The proletarian masses are still caught somewhere in between the physiological and safety needs; their labor is to put food on the table and keep a roof over their heads. The middle classes are concerned with forming families and providing for them, and with securing the approval of their groups of colleagues. These are not men with the spiritual achievement necessary for rule.
But to the bourgeoisie, Maslow’s hierarchy is most damning. These are the wealthy producers and industrialists of society, ranging in intellectual value from Vanderbilt to Zuckerberg but invariably characterized by fiendish devotion to the accumulation of money and prestige. Try as they might, the final tier of Maslow’s hierarchy eludes them; these liberal overlords of ours are consumed by the esteem needs. They crave the approval of society; they relentlessly accumulate money so that they may buy the esteem of their wealthy friends; they produce and consume and produce and consume, in a ceaseless and soulless materialist cycle, to fuel the machine of social capital.
They are baser than the classes ostensibly below them; while the proletariat is too absorbed with providing for the family to be bothered with cocktail parties and Twitter mewling, the bourgeoisie have outgrown the need to provide for their families but have yet to achieve the spiritual nirvana of a ruling class. They are trapped in Maslow’s limbo, with too much comfort to be happy but not enough to be fulfilled.
The aristocracy of old surpassed all of Maslow’s hierarchy and came closest to reaching its apex. Maslow recognizes that the lower needs of the hierarchy will always reappear intermittently, even to people who have ostensibly surpassed them; even aristocrats need to eat, and as the Marquis de Sade can attest, some of them give in to the baser indulgences of the lower desires.
But the ruling class must be one that, by and large, is liberated from the lower portions of Maslow’s hierarchy. They must be men with means, but not men of their means. If they are preoccupied with the needs for food and security, they will lack the long-term vision necessary for long-term rule. This is the sin of socialist regimes. But if they are consumed by the needs for approval and esteem, then they will likewise fail in preserving the spirit of culture and tradition, instead selling away whatever they can sell for profit—the crime of democracy.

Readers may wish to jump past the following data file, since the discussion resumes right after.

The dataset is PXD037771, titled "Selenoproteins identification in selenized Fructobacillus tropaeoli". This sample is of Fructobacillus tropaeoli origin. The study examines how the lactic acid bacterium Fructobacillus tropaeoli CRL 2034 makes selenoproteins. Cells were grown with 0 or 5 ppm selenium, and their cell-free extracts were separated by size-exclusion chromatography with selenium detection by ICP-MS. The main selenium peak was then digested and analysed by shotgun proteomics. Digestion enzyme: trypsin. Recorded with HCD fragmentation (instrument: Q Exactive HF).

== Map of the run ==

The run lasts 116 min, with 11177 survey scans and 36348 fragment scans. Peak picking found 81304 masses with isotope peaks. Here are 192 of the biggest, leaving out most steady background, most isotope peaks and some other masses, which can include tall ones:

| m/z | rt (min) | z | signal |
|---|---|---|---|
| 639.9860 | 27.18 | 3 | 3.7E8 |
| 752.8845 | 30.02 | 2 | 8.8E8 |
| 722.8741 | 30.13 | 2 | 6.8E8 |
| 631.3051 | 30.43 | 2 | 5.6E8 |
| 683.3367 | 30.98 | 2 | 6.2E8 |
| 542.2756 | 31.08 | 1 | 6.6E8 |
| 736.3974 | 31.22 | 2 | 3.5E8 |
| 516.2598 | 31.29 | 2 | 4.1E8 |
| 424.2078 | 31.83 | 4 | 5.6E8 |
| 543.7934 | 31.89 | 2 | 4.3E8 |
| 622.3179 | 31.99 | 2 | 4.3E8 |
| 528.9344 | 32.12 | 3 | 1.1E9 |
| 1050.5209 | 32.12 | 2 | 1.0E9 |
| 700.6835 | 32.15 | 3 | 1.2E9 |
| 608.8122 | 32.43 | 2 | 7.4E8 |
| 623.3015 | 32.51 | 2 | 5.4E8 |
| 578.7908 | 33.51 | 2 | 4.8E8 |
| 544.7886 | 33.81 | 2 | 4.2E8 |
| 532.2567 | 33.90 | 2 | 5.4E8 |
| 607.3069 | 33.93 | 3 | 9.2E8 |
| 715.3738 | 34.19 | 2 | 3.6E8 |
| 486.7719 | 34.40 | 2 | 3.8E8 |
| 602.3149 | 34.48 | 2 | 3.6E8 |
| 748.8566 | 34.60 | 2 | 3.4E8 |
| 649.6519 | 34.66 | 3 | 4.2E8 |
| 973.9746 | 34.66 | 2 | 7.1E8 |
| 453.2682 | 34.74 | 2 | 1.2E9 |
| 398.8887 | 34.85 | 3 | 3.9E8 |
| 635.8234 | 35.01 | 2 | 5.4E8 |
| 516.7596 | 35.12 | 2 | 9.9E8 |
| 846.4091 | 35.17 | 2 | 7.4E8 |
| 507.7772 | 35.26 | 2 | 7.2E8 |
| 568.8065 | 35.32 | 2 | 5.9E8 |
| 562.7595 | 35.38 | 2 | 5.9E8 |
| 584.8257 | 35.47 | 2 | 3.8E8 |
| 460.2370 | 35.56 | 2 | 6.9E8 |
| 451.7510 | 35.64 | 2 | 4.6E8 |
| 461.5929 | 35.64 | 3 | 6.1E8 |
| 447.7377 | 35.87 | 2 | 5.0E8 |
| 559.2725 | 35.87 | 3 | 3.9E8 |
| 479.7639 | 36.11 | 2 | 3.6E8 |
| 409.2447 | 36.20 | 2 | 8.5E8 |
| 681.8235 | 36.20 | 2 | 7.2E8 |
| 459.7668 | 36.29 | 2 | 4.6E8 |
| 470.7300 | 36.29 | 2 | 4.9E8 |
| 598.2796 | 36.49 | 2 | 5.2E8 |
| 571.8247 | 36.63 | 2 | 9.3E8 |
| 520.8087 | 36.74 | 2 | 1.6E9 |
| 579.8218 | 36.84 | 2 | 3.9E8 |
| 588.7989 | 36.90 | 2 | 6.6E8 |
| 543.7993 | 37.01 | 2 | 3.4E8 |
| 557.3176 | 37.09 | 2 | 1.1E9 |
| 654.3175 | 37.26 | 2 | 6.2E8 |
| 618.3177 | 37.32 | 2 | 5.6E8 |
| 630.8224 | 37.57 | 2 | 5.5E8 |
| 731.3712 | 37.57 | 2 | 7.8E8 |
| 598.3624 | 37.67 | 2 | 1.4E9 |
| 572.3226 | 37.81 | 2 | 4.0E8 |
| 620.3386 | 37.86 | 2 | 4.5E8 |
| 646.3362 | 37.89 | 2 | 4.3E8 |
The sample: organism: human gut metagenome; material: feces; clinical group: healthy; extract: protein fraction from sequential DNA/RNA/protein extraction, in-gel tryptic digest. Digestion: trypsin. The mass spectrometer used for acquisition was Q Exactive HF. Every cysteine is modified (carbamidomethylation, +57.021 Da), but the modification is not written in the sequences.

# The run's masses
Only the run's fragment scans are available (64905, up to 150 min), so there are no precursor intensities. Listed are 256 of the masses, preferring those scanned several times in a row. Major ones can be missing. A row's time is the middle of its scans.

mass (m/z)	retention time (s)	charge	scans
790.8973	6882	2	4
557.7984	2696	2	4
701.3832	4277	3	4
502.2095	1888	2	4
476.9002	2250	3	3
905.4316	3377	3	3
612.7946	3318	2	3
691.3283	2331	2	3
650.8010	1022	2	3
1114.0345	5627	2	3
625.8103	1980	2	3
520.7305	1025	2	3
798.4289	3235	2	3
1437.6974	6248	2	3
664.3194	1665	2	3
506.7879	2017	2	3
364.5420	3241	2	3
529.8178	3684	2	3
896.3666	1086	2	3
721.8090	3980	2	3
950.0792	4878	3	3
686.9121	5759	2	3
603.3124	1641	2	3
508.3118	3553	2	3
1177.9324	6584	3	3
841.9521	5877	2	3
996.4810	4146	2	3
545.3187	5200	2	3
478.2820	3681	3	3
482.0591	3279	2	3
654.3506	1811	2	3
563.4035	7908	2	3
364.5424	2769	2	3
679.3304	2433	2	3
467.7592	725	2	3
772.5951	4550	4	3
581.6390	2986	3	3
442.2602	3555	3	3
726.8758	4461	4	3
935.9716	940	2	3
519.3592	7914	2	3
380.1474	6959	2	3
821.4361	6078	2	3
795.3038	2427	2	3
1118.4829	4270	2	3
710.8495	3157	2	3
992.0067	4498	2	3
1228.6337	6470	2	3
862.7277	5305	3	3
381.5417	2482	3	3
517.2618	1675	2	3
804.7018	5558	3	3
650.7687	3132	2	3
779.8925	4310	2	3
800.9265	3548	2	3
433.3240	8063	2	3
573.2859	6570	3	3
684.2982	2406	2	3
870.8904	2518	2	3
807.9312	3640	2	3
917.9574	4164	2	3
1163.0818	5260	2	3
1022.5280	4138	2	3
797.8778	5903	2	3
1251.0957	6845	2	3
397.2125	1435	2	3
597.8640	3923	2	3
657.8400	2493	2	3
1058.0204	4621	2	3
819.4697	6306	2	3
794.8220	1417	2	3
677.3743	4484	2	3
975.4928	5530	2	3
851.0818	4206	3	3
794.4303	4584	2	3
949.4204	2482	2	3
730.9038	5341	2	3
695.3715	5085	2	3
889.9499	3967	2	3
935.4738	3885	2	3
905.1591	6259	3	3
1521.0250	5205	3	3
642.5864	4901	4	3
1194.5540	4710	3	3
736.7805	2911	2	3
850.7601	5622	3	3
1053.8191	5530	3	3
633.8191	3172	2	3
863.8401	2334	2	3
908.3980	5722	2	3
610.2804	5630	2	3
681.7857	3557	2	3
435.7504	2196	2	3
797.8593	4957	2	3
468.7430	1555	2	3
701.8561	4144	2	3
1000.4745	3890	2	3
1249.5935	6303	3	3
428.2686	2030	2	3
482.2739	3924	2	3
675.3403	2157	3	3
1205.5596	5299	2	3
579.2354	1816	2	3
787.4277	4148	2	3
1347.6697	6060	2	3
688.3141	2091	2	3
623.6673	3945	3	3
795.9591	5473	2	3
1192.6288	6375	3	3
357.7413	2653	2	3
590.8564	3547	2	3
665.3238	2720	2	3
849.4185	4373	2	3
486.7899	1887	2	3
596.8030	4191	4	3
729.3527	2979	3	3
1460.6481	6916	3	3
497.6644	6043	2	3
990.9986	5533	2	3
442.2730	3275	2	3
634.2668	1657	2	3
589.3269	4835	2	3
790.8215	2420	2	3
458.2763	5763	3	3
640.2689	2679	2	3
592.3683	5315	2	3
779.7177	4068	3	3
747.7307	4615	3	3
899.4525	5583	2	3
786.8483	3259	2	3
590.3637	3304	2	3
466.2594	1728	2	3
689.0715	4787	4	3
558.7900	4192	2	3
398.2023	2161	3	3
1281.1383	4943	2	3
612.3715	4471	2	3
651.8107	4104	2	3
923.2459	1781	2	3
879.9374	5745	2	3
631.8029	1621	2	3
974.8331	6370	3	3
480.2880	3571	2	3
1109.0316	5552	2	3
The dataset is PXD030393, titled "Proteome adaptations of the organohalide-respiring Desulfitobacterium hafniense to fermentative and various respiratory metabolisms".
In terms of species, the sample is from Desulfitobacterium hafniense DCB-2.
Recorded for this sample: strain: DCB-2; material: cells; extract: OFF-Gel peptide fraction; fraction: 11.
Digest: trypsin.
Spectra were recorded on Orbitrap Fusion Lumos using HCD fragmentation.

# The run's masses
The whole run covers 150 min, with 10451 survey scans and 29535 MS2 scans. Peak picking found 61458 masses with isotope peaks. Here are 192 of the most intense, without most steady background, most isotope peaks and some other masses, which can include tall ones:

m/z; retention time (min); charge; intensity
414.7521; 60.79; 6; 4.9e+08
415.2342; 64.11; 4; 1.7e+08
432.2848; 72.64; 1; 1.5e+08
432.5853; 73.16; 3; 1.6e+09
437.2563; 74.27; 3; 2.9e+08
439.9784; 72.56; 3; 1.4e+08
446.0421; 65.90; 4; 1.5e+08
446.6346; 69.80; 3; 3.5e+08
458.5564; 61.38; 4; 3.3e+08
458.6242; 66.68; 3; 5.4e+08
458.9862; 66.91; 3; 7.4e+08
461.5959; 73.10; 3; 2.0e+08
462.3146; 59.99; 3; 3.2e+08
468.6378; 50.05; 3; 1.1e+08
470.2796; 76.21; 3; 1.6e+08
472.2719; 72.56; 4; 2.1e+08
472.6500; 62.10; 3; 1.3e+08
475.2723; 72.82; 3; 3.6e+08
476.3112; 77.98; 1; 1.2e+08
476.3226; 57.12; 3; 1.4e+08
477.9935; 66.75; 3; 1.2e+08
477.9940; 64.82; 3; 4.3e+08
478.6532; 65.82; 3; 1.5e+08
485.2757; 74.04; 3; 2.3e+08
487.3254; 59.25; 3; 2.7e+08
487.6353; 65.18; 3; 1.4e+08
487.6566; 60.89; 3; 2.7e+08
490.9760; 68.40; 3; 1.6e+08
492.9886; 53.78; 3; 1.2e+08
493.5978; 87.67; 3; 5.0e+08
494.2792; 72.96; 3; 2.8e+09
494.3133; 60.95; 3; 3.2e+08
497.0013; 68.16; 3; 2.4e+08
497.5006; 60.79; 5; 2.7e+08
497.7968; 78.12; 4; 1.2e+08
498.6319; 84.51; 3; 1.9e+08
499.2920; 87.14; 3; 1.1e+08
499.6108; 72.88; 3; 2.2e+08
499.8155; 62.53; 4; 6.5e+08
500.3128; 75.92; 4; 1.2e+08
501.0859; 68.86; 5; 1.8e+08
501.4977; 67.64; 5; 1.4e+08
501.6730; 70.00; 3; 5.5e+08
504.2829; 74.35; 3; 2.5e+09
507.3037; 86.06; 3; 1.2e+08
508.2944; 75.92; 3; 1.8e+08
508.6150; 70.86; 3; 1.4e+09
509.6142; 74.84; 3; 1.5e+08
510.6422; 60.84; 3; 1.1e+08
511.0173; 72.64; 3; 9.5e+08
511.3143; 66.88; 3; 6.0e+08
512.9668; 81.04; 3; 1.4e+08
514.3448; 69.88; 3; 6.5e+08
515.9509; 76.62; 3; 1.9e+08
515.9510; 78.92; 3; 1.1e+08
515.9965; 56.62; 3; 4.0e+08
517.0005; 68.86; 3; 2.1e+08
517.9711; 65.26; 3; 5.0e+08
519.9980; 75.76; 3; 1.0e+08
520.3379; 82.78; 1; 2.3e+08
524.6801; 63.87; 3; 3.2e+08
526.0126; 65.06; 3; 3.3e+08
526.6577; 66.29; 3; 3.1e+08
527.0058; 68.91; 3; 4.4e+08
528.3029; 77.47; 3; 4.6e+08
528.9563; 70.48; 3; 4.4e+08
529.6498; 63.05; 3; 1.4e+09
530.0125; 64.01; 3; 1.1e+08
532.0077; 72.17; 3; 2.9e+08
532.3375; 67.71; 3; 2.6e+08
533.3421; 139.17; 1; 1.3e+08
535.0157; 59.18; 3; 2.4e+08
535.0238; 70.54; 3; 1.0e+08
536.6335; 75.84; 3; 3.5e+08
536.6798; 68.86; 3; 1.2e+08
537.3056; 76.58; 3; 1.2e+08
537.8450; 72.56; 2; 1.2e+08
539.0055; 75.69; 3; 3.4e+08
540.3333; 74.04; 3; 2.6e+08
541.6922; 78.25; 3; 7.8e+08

A society ruled by the Maslowian Overman will tend in an upwardly-Maslowian direction. With the king and his aristocracy as axis mundi, the people will have an ideal towards which to strive. Ironically, this is what Nietzsche wanted all along with his Übermensch: a perfect human ideal that would serve to guide all generations toward perfection. But in rejecting the spiritual and the religious, Nietzsche made his ideal unattainable. Maslow, who never even intended for his ideal to become the core of any society, nonetheless made it an ideal that men could—and have—attained.
What our society has done is lopped off the top of Maslow’s hierarchy. Self-actualization, we are told, does not exist. You will never achieve supreme satisfaction in the spirit and soul. Keep consuming and keep searching for fame and approval. There’s nothing beyond the desire for enjoyment and esteem.
We are told this because we are ruled by people who have failed, at every turn, to reach the summit of Maslow’s hierarchy. They deny its existence because of their own pride and cowardice, and in so doing, they have denied us of good government.
If peace and stability are to be restored, and if we are to reclaim the social order of Tradition, we must be ruled by a class of men who are not preoccupied with the simpler, baser needs of subsistence and esteem. These men must be humble, they must be wealthy, they must be moral, and they must be confident. They must believe in the necessity of their rule, and they must derive no pleasure from it.
This is the necessity of the aristocracy. This is what the Republic has stolen from us.